Following 16S rRNA gene sequencing, the isolates were found to belong to five major taxonomic classes of Domain Bacteria that were namely Gammaproteobacteria, Alphaproteobacteria, Bacilli, Actinobacteria and Flavobacteria. Analysis of the 16S rRNA gene sequences revealed the taxonomic position of each isolate in relation to their closest relative strains and the phylogenetic trees (Figure 1) were constructed according to these major classes. However, there was only one isolate belonging to the class Flavobacteria (isolate 58330), isolated from C. flabellata and its closest relative strain was Aquimarina spongiae strain A6 [50]. Closest relative species for each isolate as well as the percentage of similarity is given in Table 1 and Table 2.

3.1.2. Distribution of Isolates in Relation to Their Sponge Hosts and Sponge Collection Locations

The distribution of the bacterial families isolated from C. flabellata and R. odorabile in relation to sponge species as well as to geographical locations of these sponges are given in Figure 2, Figure 3, Figure 4 and Figure 5. The main bacterial families isolated from Candidaspongia flabellata belonged to Rhodobacteraceae (48%) and Pseudomonadaceae (16%, Figure 2); from Rhopaloeides odorabile, they were from Vibrionaceae (28%) and Alteromonadaceae (22%, Figure 3). Some of these isolates were found to be related to the members of families known to produce bioactive compounds [34,52,53,54].
Sponge samples of R. odorabile were collected from three different locations on the Great Barrier Reef, one sponge from Wyborn Reef, two sponges from the Davies Reef and a sponge from North East Percy Island. The familial diversity of two of these locations is given in Figure 4. From the sponge sample taken at North East Percy Island in the North-West corner of the Great Barrier Reef, only one family (two species of Alteromonadaceae were isolated) was able to be cultivated within the laboratory. Sponge samples of C. flabellata were collected from three locations on the Great Barrier Reef, ten sponges from the Davies Reef, one from the Trunk Reef and one from Centipede Reef. The familial diversity of these samples collected at the different locations is given in Figure 5. The reason for the increased number of bacterial isolates isolated from C. flabellata compared to R. odorabile is due to the increased number of C. flabellata sponge samples collected.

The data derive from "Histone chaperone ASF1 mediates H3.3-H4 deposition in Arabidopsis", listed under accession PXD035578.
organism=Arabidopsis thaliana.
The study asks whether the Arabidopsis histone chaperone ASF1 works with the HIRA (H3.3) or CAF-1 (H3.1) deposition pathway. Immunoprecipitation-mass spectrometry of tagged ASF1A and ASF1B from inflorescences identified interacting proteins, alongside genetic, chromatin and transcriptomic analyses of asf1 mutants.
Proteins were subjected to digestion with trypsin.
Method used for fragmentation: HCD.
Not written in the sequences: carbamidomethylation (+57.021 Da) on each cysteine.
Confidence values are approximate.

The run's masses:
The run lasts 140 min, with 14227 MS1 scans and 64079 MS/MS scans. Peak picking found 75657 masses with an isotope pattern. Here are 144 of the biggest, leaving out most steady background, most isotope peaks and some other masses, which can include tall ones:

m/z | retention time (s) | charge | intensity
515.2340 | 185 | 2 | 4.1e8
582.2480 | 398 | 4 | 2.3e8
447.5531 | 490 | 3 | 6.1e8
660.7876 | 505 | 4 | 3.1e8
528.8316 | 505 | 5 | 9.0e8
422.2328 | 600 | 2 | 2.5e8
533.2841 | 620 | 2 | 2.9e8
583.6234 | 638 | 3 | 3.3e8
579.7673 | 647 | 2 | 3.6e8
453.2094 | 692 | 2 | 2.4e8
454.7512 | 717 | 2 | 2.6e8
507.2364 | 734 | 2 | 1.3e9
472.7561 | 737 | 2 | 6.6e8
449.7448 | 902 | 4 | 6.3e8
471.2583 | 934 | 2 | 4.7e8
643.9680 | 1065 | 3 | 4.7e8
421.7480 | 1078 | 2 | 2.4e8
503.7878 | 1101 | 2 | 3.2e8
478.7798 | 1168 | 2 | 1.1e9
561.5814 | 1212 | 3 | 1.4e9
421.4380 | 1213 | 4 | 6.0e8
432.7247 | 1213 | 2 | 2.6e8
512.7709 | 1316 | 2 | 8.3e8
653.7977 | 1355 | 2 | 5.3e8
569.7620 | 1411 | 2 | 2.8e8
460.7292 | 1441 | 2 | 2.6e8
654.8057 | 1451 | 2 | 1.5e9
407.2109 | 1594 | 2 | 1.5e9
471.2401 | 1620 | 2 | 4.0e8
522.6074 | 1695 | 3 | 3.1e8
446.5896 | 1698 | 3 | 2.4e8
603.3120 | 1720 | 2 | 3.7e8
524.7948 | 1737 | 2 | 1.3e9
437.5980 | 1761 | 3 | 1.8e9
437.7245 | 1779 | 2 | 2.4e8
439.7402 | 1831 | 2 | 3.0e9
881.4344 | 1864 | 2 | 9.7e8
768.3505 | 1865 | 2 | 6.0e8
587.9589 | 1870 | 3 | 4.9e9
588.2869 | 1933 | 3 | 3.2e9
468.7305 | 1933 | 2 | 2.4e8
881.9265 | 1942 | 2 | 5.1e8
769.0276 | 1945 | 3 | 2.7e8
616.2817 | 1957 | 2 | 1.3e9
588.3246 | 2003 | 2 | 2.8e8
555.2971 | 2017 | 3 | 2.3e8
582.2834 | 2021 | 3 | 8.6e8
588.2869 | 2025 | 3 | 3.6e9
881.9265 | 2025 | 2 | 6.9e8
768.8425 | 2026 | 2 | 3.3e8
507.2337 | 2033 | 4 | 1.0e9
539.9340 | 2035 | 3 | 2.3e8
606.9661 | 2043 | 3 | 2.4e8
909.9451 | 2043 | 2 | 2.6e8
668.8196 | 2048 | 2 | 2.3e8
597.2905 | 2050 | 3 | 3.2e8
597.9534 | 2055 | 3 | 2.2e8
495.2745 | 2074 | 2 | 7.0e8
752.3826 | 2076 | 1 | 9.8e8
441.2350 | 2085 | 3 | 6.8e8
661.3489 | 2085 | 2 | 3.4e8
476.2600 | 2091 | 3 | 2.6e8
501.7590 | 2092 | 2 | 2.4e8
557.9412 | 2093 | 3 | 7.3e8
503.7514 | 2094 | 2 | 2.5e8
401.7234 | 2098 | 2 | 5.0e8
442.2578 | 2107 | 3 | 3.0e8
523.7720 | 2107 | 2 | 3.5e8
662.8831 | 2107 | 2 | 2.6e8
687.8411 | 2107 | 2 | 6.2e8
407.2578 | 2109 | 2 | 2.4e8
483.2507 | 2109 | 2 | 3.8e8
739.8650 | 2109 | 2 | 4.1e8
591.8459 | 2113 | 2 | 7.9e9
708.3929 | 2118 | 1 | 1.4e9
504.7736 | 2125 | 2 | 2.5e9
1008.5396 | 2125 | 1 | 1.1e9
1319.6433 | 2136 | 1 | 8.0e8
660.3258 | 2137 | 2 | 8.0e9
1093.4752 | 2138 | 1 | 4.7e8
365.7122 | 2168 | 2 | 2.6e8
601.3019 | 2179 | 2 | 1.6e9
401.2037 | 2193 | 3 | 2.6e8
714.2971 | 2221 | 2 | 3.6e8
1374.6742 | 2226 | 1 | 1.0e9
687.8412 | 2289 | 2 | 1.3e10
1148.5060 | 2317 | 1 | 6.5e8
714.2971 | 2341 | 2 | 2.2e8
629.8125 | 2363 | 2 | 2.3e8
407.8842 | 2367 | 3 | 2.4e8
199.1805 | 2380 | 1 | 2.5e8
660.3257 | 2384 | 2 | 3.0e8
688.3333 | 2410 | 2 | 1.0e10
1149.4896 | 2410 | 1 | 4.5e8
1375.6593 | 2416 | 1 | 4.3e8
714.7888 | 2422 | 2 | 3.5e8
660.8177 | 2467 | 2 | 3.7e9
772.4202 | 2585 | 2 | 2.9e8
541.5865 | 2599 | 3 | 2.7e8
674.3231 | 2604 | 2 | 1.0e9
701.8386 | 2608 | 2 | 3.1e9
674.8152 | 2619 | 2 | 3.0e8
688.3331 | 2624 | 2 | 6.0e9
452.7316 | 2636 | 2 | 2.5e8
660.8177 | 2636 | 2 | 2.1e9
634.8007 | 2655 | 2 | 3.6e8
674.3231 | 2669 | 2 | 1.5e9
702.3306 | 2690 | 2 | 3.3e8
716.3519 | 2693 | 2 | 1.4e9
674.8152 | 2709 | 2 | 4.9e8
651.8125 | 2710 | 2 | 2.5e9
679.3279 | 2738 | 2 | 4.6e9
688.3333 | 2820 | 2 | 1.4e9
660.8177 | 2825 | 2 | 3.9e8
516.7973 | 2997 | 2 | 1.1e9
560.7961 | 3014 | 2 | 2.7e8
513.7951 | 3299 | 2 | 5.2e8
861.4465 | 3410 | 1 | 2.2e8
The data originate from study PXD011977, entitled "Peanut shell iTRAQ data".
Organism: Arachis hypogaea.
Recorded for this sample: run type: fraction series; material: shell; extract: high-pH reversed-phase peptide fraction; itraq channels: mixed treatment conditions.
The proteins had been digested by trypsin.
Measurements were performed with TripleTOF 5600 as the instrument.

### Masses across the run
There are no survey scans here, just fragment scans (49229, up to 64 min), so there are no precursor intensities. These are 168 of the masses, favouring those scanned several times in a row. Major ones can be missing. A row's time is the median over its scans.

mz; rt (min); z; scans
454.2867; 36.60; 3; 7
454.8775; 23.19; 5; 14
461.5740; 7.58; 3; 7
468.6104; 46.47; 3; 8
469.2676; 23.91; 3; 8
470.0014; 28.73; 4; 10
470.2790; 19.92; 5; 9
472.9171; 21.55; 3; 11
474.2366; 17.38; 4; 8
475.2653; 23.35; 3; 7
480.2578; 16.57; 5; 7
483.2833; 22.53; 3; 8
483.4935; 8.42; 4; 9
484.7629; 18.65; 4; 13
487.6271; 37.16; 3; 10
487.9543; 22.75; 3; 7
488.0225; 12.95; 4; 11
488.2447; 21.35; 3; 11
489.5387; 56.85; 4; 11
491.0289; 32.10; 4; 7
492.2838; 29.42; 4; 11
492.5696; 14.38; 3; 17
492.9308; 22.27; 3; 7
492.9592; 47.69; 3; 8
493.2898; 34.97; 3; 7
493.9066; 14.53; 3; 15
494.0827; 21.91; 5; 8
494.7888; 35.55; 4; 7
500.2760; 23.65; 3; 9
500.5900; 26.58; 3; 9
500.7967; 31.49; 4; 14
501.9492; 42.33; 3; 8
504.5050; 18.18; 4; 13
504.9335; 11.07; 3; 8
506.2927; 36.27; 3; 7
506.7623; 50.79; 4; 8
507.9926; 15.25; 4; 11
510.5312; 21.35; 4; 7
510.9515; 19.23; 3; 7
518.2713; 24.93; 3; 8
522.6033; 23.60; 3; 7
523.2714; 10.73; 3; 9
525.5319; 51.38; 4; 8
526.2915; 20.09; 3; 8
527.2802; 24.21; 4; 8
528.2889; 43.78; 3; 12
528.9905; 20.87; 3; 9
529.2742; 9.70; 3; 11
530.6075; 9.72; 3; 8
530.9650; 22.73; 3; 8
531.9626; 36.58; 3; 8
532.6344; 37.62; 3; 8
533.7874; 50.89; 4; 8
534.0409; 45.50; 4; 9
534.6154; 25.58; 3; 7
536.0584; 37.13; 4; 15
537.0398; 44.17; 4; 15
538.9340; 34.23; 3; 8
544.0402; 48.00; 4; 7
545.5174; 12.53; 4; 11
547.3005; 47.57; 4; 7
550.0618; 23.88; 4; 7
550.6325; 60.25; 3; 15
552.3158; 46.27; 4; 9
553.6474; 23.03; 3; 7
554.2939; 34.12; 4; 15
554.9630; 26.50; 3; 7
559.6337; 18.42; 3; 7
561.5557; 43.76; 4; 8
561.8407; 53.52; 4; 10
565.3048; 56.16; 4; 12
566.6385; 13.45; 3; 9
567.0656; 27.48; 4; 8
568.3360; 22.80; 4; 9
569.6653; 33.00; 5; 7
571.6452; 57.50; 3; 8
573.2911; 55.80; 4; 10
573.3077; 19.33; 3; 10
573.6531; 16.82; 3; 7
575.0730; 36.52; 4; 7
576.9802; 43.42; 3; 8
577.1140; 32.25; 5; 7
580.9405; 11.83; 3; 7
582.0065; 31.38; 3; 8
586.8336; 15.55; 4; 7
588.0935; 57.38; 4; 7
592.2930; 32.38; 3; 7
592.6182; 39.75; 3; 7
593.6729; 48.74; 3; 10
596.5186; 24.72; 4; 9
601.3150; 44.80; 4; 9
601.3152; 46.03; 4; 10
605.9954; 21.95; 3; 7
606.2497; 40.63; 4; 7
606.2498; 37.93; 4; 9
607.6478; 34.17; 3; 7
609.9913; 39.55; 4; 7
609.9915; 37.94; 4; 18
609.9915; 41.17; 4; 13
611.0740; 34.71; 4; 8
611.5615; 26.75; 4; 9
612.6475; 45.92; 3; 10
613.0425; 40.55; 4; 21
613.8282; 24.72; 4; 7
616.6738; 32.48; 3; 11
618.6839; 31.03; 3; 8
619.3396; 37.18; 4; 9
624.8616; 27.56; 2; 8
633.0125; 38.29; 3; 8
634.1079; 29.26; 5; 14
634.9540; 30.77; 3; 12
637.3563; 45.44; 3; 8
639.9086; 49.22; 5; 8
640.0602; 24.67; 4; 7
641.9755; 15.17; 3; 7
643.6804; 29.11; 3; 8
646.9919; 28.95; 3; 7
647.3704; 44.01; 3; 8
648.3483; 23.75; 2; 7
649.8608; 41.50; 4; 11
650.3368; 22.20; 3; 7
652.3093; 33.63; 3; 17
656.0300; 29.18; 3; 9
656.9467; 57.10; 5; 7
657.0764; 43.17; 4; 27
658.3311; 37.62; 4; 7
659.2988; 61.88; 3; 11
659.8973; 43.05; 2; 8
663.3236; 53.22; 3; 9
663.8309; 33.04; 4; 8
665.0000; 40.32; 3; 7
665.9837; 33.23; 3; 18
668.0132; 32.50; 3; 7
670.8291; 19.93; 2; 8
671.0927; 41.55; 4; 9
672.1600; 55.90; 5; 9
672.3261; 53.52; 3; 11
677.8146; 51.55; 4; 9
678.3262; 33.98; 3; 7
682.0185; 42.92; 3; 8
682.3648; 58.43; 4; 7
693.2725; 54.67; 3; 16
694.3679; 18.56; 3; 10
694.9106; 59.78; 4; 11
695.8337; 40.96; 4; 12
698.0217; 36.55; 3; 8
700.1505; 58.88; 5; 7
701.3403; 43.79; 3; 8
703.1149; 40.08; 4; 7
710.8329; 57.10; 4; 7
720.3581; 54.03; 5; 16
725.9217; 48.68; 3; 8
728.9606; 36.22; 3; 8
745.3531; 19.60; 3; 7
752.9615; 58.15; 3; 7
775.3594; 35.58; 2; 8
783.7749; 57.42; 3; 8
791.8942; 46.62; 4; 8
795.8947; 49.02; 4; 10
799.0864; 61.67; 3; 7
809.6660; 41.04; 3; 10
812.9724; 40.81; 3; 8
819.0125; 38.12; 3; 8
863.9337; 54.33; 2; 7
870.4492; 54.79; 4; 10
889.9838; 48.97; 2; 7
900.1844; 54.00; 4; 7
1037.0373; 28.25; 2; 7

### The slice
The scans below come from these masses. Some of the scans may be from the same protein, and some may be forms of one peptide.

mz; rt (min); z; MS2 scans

3.2. Antimicrobial Screening

Out of the total isolates from both sponges, 51% exhibited inhibitory activity against one or more of the pathogenic test strains. The comparison of antimicrobial activity exhibited by the isolates at genus level is given in Figure 6. The isolates belonging to the genus Pseudomonas produced extracts with the highest activity against eight out of the nine test strains followed by Pseudovibrio (active against seven out of the nine test strains) and Bacillus strains (active against three of the test strains). Isolate 53654 with its closest relative strain being Pseudomonas aeruginosa PAO1 strain PAO1 was active against eight of the nine strains. Isolate 58264, closest relative strain being Pseudovibrio sp. FO-BEG1 strain FO-BEG1 was also active against six out of the nine strains with other isolates with this closest relative strain being highly active too. Among all the isolates belonging to the class actinobacteria, isolates belonging to genera Kocuria and Kytococcus produced extracts with the highest antimicrobial activity. Isolates with their closest relative strain, similarity and activity spectrum are given in Table 1 and Table 2.